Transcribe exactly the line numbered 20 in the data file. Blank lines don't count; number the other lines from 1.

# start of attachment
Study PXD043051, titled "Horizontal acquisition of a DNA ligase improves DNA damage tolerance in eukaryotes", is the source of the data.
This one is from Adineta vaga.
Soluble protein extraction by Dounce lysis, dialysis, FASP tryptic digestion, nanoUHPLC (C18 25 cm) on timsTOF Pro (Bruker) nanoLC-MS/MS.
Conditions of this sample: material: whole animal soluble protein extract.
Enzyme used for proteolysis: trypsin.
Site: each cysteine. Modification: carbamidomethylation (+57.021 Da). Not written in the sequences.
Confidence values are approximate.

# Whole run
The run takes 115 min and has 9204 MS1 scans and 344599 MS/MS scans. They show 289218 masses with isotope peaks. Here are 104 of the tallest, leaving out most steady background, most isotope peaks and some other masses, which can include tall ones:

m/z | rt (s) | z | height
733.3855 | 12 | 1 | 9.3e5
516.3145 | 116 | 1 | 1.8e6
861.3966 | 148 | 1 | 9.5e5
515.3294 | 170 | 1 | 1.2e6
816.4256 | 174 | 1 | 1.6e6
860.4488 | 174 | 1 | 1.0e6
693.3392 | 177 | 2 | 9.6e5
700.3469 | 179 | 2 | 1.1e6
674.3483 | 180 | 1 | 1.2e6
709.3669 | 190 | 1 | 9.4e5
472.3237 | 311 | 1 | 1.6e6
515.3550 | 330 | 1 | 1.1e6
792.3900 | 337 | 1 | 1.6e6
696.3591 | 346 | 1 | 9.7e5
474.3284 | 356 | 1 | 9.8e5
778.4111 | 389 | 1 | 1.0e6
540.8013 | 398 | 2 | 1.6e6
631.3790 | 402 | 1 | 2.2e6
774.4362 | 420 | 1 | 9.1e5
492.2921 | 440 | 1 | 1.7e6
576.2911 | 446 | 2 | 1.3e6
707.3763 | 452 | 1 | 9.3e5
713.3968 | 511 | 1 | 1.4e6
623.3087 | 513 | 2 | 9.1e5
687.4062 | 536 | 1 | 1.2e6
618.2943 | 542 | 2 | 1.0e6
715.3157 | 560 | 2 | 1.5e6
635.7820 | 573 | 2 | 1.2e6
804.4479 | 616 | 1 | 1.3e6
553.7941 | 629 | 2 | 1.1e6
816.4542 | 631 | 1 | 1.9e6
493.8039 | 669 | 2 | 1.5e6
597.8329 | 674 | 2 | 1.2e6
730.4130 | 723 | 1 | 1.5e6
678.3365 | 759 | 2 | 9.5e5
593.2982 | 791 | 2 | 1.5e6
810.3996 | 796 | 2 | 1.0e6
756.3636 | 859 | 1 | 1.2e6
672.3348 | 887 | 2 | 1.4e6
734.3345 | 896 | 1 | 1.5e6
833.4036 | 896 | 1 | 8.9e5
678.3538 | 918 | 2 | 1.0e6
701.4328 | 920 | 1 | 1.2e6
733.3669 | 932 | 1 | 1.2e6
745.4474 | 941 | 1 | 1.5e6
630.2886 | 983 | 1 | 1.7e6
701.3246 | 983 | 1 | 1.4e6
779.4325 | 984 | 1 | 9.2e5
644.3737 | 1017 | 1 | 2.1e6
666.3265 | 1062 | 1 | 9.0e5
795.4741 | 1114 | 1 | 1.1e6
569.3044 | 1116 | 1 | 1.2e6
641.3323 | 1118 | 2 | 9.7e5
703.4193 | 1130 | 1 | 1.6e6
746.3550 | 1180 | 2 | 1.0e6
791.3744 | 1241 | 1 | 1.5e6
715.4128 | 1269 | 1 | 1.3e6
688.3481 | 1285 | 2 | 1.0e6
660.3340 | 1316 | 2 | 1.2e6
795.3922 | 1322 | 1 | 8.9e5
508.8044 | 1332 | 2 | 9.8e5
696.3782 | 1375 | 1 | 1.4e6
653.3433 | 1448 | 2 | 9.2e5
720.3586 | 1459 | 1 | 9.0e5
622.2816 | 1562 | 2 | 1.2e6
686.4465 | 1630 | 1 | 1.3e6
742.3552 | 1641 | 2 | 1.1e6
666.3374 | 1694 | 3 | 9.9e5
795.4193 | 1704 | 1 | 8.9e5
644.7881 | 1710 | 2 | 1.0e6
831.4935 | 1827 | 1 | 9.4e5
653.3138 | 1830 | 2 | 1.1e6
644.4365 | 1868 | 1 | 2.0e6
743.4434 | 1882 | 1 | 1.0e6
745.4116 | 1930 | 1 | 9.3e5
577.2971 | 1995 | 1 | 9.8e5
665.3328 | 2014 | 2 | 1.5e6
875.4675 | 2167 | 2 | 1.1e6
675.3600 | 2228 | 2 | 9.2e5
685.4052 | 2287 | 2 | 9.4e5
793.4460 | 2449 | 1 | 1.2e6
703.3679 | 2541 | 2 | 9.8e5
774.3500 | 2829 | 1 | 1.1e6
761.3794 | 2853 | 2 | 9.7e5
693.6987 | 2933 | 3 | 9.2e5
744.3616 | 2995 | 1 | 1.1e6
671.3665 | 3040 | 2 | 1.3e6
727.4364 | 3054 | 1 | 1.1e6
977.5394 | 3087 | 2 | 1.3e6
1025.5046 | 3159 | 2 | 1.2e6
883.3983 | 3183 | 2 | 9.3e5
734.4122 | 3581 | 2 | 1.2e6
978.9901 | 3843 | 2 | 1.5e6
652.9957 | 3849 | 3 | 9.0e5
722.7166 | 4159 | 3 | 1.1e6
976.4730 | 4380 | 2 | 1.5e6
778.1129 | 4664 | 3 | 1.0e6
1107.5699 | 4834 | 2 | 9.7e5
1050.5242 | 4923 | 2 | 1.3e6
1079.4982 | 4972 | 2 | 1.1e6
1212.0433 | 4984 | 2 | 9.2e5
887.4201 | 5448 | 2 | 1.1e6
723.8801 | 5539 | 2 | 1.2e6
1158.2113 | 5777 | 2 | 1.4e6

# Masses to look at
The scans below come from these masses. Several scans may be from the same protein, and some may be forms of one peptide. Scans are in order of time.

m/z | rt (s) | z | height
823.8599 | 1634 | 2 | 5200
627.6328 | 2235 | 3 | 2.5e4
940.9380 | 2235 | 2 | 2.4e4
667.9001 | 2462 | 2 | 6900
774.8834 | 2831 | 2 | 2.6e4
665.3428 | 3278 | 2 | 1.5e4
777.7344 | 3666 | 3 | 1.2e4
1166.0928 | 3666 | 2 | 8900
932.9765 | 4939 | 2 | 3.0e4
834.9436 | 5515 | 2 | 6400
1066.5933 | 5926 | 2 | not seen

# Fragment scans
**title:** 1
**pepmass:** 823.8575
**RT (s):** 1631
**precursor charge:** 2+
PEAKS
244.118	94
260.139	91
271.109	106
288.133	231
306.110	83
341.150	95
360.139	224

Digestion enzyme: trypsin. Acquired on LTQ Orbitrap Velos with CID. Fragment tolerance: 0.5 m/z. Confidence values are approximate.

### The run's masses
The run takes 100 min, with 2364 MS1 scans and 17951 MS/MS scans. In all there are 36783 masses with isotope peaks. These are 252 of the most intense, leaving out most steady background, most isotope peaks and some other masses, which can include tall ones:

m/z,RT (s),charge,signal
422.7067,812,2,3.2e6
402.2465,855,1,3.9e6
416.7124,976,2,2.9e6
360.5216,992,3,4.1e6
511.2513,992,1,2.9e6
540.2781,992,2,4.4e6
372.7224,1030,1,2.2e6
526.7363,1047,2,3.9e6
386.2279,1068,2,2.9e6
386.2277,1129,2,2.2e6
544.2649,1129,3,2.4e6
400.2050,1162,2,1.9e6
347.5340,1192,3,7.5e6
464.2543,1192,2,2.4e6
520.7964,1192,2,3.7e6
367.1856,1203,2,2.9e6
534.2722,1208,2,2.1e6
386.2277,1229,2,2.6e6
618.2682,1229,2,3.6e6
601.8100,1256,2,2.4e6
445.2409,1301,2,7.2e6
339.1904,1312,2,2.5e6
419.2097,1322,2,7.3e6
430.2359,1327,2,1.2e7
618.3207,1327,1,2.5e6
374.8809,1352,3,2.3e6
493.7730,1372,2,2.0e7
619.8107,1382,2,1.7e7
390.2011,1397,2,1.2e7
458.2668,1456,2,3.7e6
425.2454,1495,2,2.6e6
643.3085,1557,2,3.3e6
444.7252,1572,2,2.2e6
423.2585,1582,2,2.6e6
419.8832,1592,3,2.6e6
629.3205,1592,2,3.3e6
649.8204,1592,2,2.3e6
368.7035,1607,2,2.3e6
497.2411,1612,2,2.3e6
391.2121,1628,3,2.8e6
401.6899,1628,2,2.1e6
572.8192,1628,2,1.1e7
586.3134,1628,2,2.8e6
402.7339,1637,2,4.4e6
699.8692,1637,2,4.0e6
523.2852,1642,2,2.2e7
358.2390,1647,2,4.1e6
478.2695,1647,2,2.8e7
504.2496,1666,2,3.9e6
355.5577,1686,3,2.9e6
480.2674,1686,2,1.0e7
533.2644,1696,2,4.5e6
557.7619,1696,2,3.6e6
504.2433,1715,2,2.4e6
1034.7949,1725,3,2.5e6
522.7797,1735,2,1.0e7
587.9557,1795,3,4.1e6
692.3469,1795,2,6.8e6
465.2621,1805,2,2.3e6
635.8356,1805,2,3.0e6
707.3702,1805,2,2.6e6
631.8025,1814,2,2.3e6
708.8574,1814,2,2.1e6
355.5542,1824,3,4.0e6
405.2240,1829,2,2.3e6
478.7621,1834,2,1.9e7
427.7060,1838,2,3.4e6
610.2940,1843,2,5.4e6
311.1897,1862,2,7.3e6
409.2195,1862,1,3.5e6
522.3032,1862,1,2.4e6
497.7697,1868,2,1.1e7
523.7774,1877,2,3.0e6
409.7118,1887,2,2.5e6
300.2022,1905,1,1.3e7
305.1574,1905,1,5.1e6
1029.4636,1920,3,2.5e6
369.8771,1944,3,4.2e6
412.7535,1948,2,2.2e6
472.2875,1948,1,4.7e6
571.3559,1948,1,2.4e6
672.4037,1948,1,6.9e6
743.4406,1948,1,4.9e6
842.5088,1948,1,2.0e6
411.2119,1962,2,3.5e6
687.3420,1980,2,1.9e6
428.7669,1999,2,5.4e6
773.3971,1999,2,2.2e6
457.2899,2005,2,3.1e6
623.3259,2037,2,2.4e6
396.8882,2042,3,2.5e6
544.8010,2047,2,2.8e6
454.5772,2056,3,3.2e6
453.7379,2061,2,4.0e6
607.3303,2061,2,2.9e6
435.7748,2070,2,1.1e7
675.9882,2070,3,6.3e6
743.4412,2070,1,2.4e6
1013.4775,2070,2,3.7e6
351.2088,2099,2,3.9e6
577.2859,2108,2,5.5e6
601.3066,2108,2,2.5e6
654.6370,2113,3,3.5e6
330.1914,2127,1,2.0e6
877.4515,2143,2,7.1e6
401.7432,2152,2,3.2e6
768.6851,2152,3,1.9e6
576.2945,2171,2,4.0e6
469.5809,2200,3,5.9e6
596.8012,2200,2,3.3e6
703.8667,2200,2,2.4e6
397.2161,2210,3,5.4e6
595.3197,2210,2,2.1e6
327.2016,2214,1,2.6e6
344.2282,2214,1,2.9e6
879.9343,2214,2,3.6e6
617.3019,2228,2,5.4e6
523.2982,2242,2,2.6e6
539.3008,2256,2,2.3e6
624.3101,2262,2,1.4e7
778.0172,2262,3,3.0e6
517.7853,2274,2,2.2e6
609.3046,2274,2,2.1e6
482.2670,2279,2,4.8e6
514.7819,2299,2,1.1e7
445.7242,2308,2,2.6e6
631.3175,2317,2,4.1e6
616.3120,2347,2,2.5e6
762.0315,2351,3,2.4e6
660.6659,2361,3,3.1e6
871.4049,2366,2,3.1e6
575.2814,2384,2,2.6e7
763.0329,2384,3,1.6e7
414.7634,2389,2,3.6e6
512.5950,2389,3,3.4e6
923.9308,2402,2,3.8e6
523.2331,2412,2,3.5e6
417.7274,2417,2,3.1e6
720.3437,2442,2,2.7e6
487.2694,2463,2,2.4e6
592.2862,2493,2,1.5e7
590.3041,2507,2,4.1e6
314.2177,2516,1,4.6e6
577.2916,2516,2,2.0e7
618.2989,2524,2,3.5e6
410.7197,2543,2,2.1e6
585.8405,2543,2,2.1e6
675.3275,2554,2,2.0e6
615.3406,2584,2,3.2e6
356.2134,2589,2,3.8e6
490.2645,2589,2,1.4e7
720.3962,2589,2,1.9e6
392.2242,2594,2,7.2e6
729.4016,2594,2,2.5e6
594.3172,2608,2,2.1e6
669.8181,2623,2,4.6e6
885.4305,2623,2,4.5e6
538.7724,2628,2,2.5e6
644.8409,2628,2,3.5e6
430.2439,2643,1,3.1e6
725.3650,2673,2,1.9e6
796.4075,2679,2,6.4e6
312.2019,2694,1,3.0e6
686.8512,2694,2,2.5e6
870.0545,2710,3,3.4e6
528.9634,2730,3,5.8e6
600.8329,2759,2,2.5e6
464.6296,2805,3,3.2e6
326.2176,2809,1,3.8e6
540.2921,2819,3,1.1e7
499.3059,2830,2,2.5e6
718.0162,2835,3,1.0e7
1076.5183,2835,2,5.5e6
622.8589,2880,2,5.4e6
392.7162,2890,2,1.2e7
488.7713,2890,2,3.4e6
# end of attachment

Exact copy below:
709.3669 | 190 | 1 | 9.4e5